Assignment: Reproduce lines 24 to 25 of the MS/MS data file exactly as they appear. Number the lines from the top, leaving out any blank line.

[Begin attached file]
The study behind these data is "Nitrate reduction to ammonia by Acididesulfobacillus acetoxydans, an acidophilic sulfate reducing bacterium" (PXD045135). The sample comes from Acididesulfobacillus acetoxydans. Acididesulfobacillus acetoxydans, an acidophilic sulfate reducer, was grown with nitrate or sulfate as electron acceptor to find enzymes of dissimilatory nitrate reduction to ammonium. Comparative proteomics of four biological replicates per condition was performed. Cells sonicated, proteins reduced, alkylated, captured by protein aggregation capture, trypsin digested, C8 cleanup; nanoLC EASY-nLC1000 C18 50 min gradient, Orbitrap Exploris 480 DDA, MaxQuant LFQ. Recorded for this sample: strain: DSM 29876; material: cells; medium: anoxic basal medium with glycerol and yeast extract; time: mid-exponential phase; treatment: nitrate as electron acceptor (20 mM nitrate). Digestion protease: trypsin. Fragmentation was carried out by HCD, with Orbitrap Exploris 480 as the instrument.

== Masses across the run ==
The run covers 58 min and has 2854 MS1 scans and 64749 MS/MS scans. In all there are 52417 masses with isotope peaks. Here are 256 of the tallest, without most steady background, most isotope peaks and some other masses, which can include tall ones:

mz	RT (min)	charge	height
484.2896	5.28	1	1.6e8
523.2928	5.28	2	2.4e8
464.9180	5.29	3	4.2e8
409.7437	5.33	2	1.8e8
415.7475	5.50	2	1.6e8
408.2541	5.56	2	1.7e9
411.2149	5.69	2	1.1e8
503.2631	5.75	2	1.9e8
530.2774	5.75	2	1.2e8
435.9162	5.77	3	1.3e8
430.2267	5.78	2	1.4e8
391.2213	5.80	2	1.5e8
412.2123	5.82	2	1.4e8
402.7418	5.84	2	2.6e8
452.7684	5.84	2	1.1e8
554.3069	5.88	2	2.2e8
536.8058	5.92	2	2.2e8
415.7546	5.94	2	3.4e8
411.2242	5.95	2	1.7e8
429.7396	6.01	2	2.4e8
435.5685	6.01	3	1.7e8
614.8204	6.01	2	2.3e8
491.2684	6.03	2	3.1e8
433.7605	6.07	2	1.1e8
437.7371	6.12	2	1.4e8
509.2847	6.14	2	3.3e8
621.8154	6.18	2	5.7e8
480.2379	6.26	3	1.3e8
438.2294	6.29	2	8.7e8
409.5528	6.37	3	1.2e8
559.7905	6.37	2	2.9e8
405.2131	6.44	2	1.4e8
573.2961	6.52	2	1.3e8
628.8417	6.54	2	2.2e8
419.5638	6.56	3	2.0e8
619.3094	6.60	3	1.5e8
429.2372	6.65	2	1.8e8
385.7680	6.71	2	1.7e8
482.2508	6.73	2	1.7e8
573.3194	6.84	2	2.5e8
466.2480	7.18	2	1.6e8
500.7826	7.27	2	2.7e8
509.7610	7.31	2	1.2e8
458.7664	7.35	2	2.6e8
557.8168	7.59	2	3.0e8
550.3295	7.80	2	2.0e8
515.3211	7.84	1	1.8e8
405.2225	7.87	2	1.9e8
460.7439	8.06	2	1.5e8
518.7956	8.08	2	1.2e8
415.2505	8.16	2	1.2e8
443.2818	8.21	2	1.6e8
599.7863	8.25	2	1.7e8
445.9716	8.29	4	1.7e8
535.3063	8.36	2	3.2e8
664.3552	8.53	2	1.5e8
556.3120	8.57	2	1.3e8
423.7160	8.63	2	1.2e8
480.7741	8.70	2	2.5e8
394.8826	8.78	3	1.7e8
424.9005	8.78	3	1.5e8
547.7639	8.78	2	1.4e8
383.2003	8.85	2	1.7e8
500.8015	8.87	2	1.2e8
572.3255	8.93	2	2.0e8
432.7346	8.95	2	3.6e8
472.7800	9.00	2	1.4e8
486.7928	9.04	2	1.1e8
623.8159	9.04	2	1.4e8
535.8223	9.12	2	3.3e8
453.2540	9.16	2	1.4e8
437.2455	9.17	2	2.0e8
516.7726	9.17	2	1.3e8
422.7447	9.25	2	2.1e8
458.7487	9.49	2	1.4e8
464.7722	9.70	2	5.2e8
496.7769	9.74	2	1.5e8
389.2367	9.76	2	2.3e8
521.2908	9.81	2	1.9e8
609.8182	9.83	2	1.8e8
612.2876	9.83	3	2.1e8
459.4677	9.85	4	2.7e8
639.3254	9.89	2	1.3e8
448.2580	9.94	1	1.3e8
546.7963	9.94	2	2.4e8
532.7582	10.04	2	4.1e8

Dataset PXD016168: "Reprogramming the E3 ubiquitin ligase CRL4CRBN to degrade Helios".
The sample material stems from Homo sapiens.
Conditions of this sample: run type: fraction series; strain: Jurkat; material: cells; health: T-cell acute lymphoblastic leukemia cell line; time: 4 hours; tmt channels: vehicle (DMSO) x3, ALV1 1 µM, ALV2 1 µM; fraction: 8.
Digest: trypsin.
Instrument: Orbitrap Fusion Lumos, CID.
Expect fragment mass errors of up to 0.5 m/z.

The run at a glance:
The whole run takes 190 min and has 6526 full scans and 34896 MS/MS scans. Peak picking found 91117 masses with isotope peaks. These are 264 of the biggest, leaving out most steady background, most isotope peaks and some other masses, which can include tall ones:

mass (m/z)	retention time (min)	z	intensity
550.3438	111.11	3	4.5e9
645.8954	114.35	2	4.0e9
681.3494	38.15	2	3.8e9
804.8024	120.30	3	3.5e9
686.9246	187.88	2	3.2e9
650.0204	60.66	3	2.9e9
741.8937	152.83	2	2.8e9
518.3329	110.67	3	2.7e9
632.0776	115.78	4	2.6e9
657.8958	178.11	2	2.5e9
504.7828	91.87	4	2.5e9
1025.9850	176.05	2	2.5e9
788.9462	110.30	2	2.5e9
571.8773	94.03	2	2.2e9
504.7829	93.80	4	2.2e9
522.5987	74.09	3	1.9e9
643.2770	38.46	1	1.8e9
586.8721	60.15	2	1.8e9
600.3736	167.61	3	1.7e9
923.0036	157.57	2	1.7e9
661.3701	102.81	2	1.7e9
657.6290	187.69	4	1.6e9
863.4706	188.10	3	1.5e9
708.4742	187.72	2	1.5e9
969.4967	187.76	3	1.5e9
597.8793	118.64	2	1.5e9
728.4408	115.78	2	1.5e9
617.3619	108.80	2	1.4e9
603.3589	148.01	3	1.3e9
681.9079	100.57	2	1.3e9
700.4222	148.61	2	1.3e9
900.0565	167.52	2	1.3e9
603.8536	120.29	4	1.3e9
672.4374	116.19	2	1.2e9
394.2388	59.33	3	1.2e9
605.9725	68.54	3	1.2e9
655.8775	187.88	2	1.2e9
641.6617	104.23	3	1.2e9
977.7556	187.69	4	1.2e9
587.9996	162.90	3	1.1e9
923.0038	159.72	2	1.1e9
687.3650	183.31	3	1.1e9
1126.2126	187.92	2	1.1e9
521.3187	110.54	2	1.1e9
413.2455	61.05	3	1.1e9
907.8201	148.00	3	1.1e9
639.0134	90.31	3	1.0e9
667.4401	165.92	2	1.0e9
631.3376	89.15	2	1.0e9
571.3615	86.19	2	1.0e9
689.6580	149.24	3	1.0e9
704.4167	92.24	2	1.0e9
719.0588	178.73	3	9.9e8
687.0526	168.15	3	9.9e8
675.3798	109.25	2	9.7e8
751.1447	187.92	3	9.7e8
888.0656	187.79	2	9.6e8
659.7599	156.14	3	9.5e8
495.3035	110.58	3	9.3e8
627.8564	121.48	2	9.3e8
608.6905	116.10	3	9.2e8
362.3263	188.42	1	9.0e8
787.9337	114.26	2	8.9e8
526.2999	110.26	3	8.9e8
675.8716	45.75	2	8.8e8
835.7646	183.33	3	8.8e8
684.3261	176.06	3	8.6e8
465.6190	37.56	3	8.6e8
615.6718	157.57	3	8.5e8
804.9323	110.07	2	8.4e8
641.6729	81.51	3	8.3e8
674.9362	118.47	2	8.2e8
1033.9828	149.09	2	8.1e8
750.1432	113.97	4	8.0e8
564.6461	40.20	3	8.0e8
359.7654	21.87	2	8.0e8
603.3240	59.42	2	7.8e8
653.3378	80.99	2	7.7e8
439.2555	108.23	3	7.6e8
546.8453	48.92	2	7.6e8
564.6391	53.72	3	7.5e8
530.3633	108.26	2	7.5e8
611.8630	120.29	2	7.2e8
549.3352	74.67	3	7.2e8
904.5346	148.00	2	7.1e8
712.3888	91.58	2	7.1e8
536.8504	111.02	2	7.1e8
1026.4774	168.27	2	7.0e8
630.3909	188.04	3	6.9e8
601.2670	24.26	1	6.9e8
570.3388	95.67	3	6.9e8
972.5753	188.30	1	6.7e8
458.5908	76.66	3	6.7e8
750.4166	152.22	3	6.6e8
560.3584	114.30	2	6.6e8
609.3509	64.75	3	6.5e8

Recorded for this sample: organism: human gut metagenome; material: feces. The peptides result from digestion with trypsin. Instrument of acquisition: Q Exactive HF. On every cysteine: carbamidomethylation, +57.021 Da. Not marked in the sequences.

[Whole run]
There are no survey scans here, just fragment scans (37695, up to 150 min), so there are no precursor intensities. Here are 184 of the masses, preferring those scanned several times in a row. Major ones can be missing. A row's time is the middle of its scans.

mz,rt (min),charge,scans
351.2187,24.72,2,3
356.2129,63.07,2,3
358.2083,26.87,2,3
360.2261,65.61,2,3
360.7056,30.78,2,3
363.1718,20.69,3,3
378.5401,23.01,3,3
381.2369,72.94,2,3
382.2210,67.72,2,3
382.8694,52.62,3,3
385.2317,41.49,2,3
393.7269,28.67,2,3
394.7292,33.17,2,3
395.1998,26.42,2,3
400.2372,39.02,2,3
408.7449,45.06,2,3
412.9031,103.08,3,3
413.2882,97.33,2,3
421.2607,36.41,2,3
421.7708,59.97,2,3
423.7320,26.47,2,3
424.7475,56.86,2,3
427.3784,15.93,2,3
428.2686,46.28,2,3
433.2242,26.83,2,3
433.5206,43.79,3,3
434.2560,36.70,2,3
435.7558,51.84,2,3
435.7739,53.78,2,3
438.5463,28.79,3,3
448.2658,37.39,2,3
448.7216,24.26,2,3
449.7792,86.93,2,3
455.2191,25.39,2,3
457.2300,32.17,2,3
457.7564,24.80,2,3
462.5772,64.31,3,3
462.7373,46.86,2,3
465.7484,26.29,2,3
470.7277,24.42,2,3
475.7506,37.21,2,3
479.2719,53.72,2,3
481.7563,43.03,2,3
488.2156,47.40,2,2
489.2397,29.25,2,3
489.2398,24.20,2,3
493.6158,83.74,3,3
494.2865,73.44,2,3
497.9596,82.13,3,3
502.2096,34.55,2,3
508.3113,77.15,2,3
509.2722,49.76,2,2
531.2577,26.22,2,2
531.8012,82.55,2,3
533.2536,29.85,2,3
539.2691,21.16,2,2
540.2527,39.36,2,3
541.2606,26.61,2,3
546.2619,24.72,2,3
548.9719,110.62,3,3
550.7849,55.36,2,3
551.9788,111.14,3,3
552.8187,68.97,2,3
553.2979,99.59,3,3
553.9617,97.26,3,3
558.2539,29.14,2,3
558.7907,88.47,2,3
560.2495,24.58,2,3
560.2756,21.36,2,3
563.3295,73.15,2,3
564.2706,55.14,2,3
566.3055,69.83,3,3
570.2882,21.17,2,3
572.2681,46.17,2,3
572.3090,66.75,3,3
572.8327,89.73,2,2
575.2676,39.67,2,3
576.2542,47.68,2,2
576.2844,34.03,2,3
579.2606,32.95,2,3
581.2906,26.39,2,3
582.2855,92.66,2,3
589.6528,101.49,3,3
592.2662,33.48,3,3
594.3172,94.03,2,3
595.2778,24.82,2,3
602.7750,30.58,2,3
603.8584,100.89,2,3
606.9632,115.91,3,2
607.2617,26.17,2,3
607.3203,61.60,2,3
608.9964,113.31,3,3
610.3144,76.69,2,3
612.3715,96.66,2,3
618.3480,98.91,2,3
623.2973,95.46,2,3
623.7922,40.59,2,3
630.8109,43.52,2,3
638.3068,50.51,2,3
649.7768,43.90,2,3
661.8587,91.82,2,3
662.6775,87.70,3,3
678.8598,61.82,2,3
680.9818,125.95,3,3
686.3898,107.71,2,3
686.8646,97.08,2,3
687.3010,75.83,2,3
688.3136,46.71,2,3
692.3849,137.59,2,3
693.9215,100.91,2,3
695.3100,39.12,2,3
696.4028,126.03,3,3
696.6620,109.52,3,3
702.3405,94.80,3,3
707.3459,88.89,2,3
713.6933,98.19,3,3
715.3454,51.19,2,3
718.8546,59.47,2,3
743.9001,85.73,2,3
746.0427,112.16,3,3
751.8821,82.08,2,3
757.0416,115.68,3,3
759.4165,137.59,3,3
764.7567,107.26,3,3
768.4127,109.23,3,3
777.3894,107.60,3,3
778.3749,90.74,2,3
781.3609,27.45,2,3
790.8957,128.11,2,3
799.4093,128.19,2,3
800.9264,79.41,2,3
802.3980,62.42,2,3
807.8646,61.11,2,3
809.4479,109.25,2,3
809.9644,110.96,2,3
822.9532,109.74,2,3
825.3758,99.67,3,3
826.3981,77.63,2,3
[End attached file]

429.7396	6.01	2	2.4e8
435.5685	6.01	3	1.7e8